“Make It Small.”

There is this scene in the movie Man Of Steel that deeply moves me.  It is where a young Clark Kent is in school and his powers of x-ray vision and super hearing are coming in.  He sees through people to their skeletons and hearts.  He not only hears what he is supposed to hear, but the things people whisper, that they meant to keep hidden.  And the sheer volume of it all is overwhelming to him.

I’m finding that there are people out there who have something of these abilities too.   It is like they have a spiritual/emotional type of x-ray vision and super hearing.  They see and hear pain in others.  They are aware that there are deeper layers underneath almost everything we say and do, and they are tuned into this spiritual/emotional wavelength.  It plays under the actual words of most conversations.  It reveals itself in body language.  It can hide in subtle facial expressions that are gone almost as quickly as they appear.  It is cloaked in what isn’t said, in pauses, in deep breaths and in misty eyes that glance away.  And they notice what others often miss.  These are the people who pay attention to others in a way that isn’t always common.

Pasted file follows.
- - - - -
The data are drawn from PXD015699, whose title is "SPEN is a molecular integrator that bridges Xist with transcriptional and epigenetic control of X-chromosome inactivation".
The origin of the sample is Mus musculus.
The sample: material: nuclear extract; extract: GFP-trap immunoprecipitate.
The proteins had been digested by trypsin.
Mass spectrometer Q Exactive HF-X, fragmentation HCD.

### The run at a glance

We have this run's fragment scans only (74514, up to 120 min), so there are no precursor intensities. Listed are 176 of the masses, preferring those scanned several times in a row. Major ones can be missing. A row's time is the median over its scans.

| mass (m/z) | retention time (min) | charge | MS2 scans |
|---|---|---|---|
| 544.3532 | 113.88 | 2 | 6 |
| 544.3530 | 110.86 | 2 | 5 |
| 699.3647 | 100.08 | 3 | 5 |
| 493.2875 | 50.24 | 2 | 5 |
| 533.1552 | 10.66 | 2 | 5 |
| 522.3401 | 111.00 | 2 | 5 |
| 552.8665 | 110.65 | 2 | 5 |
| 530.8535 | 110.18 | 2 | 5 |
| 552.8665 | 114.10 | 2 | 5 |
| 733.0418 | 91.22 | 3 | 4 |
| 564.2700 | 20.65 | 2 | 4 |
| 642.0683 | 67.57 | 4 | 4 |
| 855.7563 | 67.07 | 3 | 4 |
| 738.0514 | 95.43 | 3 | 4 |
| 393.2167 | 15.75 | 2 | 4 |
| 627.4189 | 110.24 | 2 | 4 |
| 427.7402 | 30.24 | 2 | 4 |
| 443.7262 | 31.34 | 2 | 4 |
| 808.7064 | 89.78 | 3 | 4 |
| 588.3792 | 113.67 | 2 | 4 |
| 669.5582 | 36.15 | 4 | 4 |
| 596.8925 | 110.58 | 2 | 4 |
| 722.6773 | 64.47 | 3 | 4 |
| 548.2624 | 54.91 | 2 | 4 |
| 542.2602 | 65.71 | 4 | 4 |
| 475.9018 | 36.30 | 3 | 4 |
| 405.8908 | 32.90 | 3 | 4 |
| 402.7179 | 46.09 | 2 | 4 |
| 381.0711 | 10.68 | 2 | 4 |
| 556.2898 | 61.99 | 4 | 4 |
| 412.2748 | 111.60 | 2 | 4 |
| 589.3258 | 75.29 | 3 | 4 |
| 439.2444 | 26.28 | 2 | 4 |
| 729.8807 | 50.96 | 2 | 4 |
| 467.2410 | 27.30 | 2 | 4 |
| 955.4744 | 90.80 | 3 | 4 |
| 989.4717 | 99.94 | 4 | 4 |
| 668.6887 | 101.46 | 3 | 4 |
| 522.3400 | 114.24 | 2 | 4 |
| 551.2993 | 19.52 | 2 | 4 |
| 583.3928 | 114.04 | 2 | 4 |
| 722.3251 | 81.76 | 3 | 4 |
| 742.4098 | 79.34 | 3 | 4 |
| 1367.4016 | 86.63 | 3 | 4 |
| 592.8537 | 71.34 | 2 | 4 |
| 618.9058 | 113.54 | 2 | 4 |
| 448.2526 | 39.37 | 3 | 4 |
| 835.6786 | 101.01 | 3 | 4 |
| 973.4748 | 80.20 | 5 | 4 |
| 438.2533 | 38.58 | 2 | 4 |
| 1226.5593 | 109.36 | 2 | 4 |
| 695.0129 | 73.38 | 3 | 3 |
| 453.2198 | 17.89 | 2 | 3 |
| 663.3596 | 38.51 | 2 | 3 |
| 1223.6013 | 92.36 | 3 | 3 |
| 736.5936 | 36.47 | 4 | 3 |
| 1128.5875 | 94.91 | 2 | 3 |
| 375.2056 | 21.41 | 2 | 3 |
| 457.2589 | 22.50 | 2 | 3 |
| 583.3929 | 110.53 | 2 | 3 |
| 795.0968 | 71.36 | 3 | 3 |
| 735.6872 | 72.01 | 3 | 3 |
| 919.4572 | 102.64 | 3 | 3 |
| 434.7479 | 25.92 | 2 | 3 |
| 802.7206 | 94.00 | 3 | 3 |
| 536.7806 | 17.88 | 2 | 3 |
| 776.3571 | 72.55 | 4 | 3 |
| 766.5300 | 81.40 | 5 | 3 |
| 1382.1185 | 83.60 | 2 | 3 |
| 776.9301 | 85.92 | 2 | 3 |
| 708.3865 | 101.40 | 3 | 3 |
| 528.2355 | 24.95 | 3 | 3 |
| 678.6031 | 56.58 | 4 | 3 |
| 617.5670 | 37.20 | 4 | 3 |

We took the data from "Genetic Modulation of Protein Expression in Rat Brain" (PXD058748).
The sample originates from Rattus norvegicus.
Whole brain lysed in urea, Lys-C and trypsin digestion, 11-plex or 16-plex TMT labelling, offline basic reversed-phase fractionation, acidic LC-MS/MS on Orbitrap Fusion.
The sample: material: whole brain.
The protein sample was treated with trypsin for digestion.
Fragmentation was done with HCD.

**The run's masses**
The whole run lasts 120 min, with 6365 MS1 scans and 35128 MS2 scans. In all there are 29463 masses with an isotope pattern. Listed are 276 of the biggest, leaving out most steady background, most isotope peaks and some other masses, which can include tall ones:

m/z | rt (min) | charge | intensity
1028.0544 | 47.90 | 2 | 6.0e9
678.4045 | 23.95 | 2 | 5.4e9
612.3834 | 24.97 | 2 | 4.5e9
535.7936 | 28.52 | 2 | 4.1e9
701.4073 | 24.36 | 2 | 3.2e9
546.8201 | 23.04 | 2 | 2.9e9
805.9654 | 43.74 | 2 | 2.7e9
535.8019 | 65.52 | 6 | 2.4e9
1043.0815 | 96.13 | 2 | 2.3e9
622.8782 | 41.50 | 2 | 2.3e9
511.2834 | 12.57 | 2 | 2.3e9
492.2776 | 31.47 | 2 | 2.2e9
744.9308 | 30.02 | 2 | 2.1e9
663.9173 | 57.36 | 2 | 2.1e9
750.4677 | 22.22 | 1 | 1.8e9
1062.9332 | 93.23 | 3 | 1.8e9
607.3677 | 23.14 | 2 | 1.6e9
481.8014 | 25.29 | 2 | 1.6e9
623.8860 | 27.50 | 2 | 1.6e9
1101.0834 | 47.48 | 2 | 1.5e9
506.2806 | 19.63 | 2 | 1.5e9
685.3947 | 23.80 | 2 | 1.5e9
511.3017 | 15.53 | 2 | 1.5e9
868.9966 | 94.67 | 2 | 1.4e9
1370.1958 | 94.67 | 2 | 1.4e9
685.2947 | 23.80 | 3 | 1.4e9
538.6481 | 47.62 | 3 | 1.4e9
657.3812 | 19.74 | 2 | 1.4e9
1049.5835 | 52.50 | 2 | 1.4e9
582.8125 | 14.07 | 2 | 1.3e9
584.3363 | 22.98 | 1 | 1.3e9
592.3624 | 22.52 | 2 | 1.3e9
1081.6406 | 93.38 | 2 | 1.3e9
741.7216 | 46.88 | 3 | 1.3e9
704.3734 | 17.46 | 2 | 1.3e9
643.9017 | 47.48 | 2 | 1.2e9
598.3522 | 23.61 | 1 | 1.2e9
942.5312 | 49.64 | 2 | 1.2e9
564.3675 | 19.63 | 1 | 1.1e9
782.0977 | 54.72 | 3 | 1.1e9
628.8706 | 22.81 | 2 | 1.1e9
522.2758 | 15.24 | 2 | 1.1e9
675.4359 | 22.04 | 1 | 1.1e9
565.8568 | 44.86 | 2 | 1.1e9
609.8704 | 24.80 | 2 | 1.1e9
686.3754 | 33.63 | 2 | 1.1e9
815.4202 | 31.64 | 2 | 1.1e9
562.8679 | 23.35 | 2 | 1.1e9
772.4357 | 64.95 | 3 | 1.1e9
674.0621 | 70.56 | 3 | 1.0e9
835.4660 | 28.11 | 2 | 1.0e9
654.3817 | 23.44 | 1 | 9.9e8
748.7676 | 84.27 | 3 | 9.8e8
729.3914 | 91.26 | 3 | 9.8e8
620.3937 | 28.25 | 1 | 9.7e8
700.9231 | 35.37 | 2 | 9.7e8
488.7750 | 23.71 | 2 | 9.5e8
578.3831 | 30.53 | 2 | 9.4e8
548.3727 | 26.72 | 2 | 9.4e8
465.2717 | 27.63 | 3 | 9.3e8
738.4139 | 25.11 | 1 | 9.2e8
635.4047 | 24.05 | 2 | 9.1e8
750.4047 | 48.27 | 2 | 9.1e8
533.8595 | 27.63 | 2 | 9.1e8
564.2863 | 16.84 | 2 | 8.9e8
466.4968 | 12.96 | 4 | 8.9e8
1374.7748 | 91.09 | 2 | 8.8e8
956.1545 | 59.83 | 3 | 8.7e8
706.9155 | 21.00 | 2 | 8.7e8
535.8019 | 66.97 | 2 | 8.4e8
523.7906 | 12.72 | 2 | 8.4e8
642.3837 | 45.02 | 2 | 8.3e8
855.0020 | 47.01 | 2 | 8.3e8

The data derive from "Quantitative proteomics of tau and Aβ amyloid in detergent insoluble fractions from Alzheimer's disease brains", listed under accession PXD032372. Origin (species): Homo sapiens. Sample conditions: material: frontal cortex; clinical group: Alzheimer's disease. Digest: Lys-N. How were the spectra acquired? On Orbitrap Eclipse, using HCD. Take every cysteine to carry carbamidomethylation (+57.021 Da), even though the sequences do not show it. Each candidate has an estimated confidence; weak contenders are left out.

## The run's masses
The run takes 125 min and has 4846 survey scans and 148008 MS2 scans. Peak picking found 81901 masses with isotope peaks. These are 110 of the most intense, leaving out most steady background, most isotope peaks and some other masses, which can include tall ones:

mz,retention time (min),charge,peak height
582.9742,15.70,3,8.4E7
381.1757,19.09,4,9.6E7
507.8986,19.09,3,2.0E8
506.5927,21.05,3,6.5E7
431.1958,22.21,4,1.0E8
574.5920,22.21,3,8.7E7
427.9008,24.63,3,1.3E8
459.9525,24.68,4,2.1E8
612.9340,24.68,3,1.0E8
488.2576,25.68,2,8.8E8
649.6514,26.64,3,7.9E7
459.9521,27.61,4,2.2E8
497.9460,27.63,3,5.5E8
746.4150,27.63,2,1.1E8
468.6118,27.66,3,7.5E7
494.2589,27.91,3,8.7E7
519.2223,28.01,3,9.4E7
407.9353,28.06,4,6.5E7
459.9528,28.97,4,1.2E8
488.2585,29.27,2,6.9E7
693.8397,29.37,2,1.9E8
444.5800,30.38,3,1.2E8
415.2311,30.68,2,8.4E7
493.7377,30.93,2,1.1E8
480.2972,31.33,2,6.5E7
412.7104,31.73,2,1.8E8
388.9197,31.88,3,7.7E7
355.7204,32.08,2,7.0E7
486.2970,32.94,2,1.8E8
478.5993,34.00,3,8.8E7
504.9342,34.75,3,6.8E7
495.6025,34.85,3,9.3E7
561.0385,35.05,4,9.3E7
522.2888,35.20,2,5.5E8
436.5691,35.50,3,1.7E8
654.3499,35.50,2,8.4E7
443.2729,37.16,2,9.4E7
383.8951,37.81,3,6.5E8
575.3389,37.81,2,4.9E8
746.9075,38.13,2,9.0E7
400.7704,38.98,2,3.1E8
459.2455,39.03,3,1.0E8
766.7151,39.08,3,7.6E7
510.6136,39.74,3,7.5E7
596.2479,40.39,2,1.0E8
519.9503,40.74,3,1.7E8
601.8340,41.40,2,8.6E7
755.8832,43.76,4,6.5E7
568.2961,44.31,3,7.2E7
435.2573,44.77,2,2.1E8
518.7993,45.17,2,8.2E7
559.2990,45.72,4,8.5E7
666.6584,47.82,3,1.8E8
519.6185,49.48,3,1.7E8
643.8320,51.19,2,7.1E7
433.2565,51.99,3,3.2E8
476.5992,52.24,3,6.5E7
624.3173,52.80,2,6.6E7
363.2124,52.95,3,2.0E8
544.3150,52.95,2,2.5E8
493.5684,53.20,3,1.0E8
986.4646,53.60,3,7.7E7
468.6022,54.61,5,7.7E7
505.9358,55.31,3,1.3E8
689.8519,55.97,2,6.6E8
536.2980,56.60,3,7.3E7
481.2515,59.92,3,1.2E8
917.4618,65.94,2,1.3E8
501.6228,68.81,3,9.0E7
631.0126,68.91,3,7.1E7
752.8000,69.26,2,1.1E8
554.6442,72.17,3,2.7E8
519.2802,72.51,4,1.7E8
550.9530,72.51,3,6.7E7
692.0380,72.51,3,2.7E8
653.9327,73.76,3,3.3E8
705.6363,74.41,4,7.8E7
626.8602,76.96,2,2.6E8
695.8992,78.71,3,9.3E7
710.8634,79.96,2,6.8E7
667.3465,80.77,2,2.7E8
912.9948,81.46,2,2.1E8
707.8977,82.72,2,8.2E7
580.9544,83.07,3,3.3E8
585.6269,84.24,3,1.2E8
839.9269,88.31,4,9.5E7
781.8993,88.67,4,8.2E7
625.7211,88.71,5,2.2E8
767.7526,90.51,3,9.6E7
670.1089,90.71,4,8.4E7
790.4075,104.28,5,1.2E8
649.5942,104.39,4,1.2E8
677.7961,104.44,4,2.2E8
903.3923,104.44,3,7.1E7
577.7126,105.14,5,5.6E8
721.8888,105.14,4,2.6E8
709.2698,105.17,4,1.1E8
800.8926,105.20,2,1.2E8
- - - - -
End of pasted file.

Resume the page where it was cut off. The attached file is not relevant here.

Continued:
I think Jesus was speaking about these “tuned-in” people when He said in Matthew 13:16, ” But blessed are your eyes because they see, and your ears because they hear.”  Because people whose ears are acutely tuned into and aware of the pain of others, are often acutely tuned in to the voice of God as well.  They understand that He is ever-present, always working, constantly speaking and deeply invested in our goings-on.  They know how to look for Him and His handiwork in both their and in other’s lives.  They know how to listen for His voice and leading, both in their and in other’s lives.  They recognize that pain is often a door He walks through on His way into someone’s heart.

And in response, they are willing to step up and enter in and help.

I am also finding that this ability and heart posture, while a blessing, can be weight to carry as well.

It is a wonderful thing, to know your life has more meaning than just self-gratification, consumption and the pursuit of fun.  It is a gift to be a helper – and to know people and situations are better after your participation than before.